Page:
A Project Manager generally takes on the lead executive role of the project. The skills required will depend on the nature of the project. The client might have these in-house, or might recognise the need to bring in expertise from outside. The project management services that are usually offered include:
- Helping to define the project brief, budgeting and cost planning.
- Assisting in the selection and appointment of the project team.
- Preparing a building contract and advising on suitable provisions for reporting progress, dealing with changes, stage payments, damages for late completion, retention monies, etc.
- Providing recommendations for a shortlist of suitable contractors.
- Arranging for financial checks on those contractors.
- Establishing that each shortlisted contractor has adequate insurance cover, including professional indemnity insurance for design work.
- Advising on the provision of suitable warranties, underwritten by reputable insurance companies, against defective materials and workmanship
- Tendering or negotiating the contract to the shortlisted contractors to obtain best value
- Analysing the submitted tenders and comparing the contractor’s prices on an adjusted / uniform like-for-like basis and advising which tenders offer the best value for money
- Completing the contract formalities
- Ensuring that appropriate Construction Design and Management (“CDM”) Regulations measures are in place to protect health and safety.
- Dealing with the applications for statutory consents. These might include building control, planning and listed building consents. Ensuring that the necessary inspections are made and that the consents are obtained without delay.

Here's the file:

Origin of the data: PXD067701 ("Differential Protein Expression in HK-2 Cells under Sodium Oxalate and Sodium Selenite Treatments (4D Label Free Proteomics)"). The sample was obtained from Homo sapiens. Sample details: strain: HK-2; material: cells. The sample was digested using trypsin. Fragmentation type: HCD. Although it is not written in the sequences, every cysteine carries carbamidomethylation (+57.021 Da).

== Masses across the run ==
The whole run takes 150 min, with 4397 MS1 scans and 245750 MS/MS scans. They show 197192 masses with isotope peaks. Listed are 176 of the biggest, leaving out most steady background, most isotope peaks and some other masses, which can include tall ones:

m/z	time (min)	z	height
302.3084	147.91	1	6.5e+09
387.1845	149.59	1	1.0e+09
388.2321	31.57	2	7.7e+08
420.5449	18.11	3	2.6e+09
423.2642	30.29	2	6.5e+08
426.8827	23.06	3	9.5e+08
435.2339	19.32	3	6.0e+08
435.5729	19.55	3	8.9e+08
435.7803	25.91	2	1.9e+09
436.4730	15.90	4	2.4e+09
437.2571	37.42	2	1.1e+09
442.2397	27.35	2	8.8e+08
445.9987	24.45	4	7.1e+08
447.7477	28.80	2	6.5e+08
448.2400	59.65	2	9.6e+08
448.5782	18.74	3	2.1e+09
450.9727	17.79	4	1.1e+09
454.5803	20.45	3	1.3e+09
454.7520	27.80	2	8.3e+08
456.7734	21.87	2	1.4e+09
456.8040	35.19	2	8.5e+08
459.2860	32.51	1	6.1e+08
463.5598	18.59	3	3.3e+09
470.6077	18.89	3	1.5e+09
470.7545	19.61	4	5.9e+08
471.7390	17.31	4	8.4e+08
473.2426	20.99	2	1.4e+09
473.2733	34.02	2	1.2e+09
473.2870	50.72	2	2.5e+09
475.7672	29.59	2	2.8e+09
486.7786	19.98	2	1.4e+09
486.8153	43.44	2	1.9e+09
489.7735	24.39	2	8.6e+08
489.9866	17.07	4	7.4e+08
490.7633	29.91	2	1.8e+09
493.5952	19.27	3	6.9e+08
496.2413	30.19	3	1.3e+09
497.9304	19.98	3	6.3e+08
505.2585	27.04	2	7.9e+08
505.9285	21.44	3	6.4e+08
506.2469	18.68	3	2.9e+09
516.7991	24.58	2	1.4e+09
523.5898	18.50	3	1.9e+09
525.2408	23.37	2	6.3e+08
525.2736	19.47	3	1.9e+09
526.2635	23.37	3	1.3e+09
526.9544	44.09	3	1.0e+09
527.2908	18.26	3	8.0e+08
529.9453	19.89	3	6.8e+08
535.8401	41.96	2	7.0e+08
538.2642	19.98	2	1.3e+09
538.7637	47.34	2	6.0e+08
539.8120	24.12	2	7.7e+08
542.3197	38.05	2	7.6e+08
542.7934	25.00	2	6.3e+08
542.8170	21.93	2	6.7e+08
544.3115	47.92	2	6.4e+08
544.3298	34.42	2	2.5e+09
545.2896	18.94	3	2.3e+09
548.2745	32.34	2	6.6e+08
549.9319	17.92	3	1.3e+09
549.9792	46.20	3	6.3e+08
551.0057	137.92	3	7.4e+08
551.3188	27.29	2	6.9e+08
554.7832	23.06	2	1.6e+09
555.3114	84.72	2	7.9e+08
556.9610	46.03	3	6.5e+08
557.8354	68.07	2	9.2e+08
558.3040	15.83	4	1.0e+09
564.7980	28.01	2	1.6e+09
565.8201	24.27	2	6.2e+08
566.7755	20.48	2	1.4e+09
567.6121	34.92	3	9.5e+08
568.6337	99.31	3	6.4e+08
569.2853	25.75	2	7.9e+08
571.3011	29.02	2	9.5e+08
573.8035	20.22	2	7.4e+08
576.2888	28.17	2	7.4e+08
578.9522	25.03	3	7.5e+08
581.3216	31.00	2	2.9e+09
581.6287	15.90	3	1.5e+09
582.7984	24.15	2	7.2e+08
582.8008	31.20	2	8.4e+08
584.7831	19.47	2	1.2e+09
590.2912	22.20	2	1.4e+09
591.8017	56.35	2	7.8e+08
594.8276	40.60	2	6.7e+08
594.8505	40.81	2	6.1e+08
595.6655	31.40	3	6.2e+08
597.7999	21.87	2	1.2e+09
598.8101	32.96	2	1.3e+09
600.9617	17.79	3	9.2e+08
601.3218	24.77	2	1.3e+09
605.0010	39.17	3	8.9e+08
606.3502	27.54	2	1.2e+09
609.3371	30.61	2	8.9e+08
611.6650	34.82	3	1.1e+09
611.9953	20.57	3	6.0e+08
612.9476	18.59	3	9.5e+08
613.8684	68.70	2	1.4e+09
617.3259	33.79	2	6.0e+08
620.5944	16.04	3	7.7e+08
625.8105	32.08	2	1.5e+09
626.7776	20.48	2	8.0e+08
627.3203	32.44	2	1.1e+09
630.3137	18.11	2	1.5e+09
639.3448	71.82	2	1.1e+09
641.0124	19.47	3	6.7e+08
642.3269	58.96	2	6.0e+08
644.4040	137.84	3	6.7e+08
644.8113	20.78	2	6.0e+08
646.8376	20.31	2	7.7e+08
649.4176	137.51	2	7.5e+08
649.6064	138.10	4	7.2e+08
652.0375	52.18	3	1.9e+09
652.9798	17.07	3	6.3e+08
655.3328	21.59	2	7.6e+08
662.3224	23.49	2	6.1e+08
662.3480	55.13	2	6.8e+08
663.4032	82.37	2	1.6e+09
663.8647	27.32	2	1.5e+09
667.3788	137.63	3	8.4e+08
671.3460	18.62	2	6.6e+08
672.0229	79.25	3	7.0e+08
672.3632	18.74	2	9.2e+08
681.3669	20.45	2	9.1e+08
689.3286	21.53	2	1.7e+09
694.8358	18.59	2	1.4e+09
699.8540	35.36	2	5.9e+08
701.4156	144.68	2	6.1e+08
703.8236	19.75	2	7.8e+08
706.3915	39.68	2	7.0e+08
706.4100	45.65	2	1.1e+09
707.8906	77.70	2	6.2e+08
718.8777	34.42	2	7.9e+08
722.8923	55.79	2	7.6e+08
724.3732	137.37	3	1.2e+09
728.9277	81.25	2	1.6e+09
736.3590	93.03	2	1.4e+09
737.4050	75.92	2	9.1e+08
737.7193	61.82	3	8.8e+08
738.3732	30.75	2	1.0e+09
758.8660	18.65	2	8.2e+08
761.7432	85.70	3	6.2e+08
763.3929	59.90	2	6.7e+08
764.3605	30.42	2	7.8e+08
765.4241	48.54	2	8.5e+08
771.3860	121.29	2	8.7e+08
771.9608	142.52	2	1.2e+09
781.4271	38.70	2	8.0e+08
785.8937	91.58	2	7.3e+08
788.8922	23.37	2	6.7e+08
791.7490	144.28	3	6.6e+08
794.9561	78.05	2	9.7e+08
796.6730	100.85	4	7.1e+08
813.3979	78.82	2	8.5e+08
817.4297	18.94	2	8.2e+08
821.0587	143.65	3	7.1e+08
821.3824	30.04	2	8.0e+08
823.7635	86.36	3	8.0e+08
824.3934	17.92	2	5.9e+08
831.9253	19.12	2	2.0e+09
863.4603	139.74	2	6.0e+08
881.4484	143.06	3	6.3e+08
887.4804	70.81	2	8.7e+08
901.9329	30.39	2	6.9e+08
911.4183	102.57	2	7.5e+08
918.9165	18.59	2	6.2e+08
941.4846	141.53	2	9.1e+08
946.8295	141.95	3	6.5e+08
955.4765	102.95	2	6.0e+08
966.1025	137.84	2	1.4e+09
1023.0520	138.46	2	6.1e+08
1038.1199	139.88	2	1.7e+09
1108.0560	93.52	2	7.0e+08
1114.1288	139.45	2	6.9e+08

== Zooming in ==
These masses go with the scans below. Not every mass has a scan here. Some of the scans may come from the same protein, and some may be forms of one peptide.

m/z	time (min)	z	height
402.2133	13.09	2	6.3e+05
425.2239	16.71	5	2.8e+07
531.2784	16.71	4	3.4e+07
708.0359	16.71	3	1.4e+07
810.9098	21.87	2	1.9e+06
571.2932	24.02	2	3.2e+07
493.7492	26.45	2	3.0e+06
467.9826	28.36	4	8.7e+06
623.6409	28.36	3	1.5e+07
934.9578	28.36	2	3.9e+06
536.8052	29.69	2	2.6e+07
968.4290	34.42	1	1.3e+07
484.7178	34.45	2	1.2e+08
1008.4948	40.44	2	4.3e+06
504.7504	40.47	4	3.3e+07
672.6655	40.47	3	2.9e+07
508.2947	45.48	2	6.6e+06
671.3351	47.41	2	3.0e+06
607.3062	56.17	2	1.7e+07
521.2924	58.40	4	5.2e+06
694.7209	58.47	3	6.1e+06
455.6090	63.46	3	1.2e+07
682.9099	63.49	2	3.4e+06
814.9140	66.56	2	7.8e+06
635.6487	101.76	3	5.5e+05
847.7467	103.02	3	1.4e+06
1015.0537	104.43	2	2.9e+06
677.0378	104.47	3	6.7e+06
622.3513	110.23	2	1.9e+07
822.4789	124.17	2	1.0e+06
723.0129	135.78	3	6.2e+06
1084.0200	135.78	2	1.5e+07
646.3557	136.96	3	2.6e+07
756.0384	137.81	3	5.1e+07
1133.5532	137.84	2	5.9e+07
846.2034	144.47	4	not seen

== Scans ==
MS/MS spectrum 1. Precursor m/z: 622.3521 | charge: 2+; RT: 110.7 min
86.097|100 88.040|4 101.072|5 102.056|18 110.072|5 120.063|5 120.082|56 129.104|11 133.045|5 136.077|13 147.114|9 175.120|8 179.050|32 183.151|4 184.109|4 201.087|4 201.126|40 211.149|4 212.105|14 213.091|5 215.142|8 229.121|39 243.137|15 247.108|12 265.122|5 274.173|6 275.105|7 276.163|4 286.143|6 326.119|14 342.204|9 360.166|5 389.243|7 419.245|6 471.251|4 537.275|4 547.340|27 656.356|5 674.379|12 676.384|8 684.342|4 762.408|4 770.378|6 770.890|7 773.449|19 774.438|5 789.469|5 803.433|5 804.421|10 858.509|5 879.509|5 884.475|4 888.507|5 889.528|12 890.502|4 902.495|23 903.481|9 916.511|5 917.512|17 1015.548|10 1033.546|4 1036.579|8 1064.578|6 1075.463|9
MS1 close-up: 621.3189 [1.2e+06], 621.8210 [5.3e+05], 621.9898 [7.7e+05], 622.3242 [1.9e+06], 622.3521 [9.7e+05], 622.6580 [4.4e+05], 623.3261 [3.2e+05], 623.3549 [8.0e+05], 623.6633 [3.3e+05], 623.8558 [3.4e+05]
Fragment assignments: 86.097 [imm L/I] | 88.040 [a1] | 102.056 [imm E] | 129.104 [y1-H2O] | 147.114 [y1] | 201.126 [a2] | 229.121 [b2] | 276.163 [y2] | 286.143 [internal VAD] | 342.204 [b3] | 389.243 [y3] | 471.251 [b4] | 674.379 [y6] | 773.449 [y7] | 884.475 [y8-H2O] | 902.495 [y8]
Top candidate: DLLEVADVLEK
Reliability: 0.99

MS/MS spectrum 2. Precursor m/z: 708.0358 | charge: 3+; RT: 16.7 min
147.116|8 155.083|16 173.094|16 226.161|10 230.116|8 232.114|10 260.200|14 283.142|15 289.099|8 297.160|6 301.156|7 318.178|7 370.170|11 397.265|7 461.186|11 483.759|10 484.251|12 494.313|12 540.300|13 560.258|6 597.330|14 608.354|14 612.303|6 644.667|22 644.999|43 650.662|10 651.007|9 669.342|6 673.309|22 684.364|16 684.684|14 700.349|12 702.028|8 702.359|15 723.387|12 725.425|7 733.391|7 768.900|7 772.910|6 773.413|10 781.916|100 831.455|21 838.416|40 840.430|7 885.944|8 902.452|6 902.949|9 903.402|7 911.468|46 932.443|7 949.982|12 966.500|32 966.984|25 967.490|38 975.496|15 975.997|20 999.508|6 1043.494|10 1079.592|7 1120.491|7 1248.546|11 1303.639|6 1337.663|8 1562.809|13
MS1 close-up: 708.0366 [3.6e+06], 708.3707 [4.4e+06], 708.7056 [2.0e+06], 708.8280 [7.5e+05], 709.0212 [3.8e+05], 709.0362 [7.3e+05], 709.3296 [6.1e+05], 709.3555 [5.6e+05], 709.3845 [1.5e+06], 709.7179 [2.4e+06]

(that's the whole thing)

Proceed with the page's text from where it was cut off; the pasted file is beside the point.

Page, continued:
- Dealing with landlord’s or other regulatory consents.
- Undertaking regular site inspections to monitor progress, and also to check that the works are being carried out in accordance with the agreed specifications.
- Contract administration – chairing regular site meetings, checking stage payments to be made to the contractor, reporting regularly to the client on the progress of the fitting out works programme.
- Managing any changes that the client may later wish to incorporate into the fitting out works specification, following commencement of the works, and representing the client’s interests in agreeing the extent of any associated additional costs
- Inspecting the completed works to ensure satisfactory completion in accordance with the specification and issuing the certificate of practical completion
- Overseeing the making good of any “snagging” items of disrepair that may have developed following practical completion of the fitting out works and authorising the release of the contract retention monies to the fitting out contractor following completion of the snagging works.
Successful project management depends on a range of skills. Those listed above are mostly technical but they need to be underpinned by personal or managerial abilities. The right balance needs both harmony and tension, and varies from project to project. Getting that right takes experience.